This post is part of a series of practical experiments regarding marking under drawings for embroidery. An introduction to this project can be found here.
Practical Experiment: Pattern Transfer
In my first experiment I produced a ink I think could have potentially been used by artists preparing fabrics for embroiderers. In that experiment I free hand painted figures onto my fabric. But, what methods are available to the embroiderer who lacks skill in painting or drawing or wants to embroider a repetitious or geometric pattern.
- Vine Charcoal powder
- Tracing paper (or parchment)
- Fabric for embroidery
- Archival pen or ink and quill
The modern embroiderer may wish to experiment with inks as I have, or they may feel more comfortable with an archival pen. The plus side with modern archival pens is that they are color fast and tested for corrosive pigments which can ruin your work in the future.
I drew out and perfected my design on tracing paper. I placed it over a hard pillow, as Cennini recommended, and took a blunt embroidery needle and stabbed tiny holes along the lines of my design. This process was surprisingly quick and only took a few minutes for my small leaf. I placed the tracing paper over my fabric and made sure the design was in the correct location. Rather than using a messy pouncing bag, I rolled up a piece of felt, and dipped it into the vine charcoal powder.
I dabbed the charcoal covered felt upon the surface and applied additional powder as needed. The process was quick and produced deep charcoal dots of the fabric. I then used my archival pen to connect the dots and used my drawing as reference in any areas I felt the dots were unclear.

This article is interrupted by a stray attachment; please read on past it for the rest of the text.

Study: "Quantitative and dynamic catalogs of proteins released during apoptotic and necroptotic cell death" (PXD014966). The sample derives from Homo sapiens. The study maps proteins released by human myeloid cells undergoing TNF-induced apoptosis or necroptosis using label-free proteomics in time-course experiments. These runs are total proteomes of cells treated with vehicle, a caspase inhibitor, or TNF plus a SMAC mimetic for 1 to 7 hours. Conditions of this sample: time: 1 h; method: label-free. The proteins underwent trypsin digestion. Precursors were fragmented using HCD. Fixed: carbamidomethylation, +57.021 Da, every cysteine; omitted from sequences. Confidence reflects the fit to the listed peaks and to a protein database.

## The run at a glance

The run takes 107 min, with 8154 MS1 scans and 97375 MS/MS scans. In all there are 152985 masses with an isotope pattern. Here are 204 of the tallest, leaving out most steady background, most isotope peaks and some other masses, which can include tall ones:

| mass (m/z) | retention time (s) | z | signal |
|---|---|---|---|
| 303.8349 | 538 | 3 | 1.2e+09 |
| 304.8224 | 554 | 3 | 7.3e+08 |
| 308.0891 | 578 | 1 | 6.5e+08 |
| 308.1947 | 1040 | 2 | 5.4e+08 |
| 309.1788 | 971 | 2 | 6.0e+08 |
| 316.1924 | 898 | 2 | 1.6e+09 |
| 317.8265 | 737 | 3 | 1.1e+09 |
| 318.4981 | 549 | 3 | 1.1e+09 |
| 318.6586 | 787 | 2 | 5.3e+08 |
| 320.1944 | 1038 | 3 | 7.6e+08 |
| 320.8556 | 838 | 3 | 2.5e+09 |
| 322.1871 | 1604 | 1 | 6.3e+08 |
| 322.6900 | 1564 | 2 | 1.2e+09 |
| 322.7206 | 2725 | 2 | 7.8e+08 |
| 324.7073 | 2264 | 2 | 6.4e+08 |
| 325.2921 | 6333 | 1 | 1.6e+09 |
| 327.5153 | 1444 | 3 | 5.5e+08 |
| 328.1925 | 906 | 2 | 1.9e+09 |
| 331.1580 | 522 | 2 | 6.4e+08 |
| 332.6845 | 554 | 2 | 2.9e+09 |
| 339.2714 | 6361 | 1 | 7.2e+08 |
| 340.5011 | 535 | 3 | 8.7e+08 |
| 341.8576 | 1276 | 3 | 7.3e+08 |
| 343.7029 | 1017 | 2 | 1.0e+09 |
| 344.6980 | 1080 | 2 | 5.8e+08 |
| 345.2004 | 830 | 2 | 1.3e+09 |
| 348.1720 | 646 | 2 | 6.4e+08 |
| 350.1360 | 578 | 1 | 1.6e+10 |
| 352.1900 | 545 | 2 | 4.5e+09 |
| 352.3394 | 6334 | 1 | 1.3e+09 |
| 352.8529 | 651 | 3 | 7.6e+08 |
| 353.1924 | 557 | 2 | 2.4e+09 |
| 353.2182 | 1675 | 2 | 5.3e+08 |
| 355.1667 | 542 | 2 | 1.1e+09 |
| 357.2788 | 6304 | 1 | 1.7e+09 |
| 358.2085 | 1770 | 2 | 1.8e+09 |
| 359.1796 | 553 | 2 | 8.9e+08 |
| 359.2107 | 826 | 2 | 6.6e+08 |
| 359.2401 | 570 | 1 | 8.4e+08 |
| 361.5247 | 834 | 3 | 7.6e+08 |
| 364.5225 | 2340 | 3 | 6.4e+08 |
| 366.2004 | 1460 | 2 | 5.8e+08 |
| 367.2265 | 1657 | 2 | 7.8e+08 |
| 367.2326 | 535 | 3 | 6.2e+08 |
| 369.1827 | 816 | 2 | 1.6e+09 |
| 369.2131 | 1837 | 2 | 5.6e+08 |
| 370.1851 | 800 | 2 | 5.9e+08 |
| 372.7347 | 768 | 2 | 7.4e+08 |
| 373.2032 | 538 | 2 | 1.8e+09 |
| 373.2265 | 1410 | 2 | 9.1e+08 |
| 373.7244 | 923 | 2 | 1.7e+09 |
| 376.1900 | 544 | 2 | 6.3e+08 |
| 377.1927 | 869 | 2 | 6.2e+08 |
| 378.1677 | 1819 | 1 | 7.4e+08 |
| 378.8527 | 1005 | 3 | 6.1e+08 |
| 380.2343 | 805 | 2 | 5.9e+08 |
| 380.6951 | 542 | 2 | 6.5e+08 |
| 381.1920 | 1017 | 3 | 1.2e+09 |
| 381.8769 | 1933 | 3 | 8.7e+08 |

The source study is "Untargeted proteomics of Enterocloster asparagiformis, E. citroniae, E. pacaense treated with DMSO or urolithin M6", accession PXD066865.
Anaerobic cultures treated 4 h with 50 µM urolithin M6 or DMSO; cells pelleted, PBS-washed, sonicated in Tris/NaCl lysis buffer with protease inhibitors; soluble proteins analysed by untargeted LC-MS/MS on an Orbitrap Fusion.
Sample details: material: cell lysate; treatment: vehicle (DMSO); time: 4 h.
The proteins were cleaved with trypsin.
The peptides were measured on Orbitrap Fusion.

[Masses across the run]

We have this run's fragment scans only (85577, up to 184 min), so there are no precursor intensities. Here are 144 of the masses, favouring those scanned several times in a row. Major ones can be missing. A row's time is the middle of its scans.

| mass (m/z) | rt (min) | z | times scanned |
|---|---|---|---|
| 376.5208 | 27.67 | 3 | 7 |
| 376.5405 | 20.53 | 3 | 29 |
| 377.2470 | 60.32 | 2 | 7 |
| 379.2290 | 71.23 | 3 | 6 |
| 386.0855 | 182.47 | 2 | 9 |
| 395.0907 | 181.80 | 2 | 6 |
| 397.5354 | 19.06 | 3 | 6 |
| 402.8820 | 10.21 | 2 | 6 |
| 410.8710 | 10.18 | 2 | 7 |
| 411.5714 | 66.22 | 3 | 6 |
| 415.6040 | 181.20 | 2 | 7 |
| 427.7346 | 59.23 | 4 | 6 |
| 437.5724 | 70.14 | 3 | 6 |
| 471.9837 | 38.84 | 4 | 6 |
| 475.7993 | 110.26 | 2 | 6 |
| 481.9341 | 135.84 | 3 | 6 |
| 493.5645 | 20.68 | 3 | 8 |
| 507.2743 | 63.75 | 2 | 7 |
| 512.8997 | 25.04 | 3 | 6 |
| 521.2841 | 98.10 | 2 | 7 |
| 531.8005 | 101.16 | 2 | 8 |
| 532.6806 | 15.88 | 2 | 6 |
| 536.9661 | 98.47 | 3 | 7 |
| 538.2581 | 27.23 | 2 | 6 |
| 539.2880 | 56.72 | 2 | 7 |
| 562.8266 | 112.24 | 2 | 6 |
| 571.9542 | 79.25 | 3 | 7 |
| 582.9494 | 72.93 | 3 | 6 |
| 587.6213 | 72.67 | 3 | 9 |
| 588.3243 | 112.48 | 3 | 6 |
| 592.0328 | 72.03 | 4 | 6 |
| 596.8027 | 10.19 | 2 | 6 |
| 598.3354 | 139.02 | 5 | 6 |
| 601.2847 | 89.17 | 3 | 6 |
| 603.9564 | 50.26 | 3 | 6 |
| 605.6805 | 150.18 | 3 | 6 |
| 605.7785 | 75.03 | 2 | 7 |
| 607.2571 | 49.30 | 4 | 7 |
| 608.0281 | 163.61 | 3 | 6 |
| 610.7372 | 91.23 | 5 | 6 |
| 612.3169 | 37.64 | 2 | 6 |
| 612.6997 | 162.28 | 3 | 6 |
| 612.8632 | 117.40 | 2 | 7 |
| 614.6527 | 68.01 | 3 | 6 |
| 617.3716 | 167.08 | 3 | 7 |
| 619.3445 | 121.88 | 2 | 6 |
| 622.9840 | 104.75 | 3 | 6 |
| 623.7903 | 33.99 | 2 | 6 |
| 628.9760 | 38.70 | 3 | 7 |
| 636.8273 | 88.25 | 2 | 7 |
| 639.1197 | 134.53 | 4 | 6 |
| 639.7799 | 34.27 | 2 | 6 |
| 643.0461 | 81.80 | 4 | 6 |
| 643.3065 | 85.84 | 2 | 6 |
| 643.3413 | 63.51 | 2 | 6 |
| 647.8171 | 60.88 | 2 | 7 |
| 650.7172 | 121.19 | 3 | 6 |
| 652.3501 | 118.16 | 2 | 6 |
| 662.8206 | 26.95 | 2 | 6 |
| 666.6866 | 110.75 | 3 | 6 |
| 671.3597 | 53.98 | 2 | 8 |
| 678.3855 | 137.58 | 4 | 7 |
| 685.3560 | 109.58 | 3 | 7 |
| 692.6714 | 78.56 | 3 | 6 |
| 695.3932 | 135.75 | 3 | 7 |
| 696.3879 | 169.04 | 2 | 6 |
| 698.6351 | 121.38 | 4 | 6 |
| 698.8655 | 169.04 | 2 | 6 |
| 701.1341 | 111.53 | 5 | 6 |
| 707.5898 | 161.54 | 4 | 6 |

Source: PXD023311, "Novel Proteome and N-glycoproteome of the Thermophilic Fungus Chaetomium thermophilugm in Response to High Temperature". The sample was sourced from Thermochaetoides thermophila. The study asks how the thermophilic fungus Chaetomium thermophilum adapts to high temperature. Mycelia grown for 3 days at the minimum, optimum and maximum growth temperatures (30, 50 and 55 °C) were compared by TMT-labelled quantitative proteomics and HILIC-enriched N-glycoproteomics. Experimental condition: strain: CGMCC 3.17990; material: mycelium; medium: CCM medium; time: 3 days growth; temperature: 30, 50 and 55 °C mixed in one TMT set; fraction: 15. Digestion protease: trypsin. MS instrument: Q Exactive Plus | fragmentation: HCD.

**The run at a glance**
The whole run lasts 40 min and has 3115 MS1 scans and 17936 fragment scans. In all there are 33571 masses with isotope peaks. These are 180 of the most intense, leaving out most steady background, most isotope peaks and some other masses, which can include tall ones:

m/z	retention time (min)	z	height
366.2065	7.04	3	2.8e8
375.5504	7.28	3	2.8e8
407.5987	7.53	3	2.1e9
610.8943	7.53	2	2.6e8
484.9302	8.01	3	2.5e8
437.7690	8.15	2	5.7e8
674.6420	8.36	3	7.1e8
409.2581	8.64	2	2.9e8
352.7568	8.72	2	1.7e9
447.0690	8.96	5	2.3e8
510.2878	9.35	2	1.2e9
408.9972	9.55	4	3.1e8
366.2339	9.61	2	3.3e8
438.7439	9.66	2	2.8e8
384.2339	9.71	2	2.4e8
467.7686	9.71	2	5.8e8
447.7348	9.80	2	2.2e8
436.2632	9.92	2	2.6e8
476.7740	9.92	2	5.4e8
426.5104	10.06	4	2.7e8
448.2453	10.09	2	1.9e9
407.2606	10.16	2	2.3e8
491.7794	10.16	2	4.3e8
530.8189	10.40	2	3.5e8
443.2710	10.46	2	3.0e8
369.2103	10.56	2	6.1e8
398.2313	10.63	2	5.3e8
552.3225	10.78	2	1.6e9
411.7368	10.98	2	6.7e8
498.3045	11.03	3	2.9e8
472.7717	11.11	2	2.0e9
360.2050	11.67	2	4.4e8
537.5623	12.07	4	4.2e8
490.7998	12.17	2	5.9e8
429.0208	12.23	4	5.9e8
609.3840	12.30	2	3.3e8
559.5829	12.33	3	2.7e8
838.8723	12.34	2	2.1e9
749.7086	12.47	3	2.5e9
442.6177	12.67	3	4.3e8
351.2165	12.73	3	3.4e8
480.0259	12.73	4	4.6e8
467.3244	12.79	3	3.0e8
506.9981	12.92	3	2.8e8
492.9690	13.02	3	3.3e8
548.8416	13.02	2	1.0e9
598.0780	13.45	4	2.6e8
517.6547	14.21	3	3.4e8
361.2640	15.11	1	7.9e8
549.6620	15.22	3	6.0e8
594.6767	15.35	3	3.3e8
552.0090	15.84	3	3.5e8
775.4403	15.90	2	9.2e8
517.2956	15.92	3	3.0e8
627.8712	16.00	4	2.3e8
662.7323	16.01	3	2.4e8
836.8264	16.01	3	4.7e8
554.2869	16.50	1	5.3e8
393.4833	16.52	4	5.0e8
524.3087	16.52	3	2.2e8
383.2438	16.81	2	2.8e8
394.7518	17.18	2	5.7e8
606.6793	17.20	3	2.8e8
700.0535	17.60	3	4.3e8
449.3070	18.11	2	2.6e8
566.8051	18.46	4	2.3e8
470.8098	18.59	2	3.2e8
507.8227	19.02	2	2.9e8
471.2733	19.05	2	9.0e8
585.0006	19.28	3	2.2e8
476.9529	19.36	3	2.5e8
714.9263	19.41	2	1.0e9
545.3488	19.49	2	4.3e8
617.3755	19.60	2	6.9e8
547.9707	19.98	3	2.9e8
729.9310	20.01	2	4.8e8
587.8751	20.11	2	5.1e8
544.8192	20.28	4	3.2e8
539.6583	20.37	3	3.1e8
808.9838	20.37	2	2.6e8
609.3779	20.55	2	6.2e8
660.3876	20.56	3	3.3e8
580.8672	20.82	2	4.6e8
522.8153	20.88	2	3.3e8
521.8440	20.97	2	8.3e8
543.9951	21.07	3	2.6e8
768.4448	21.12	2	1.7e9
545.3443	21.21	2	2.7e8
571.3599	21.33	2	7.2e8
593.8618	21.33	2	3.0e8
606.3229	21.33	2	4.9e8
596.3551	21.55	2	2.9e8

Larger works will require additional time to prick and pounce all the holes. Embroiderers should not take short cuts, but err on the side of more holes than less.
In the grand scheme of embroidery projects, the time it takes to prick and pounce a project is negligible to the amount of time it takes to stitch the embroidery. That being said, there are other quicker methods of pattern transfer such as using a light box or bright window. Ambitious embroiderers may even use a lit candle beneath their embroidery to transfer a pattern, but only with abundant care.
While the prick and pounce method was most likely only used in later period embroideries and often for repetitious designs, it remains an accurate and not too difficult method for pattern transference.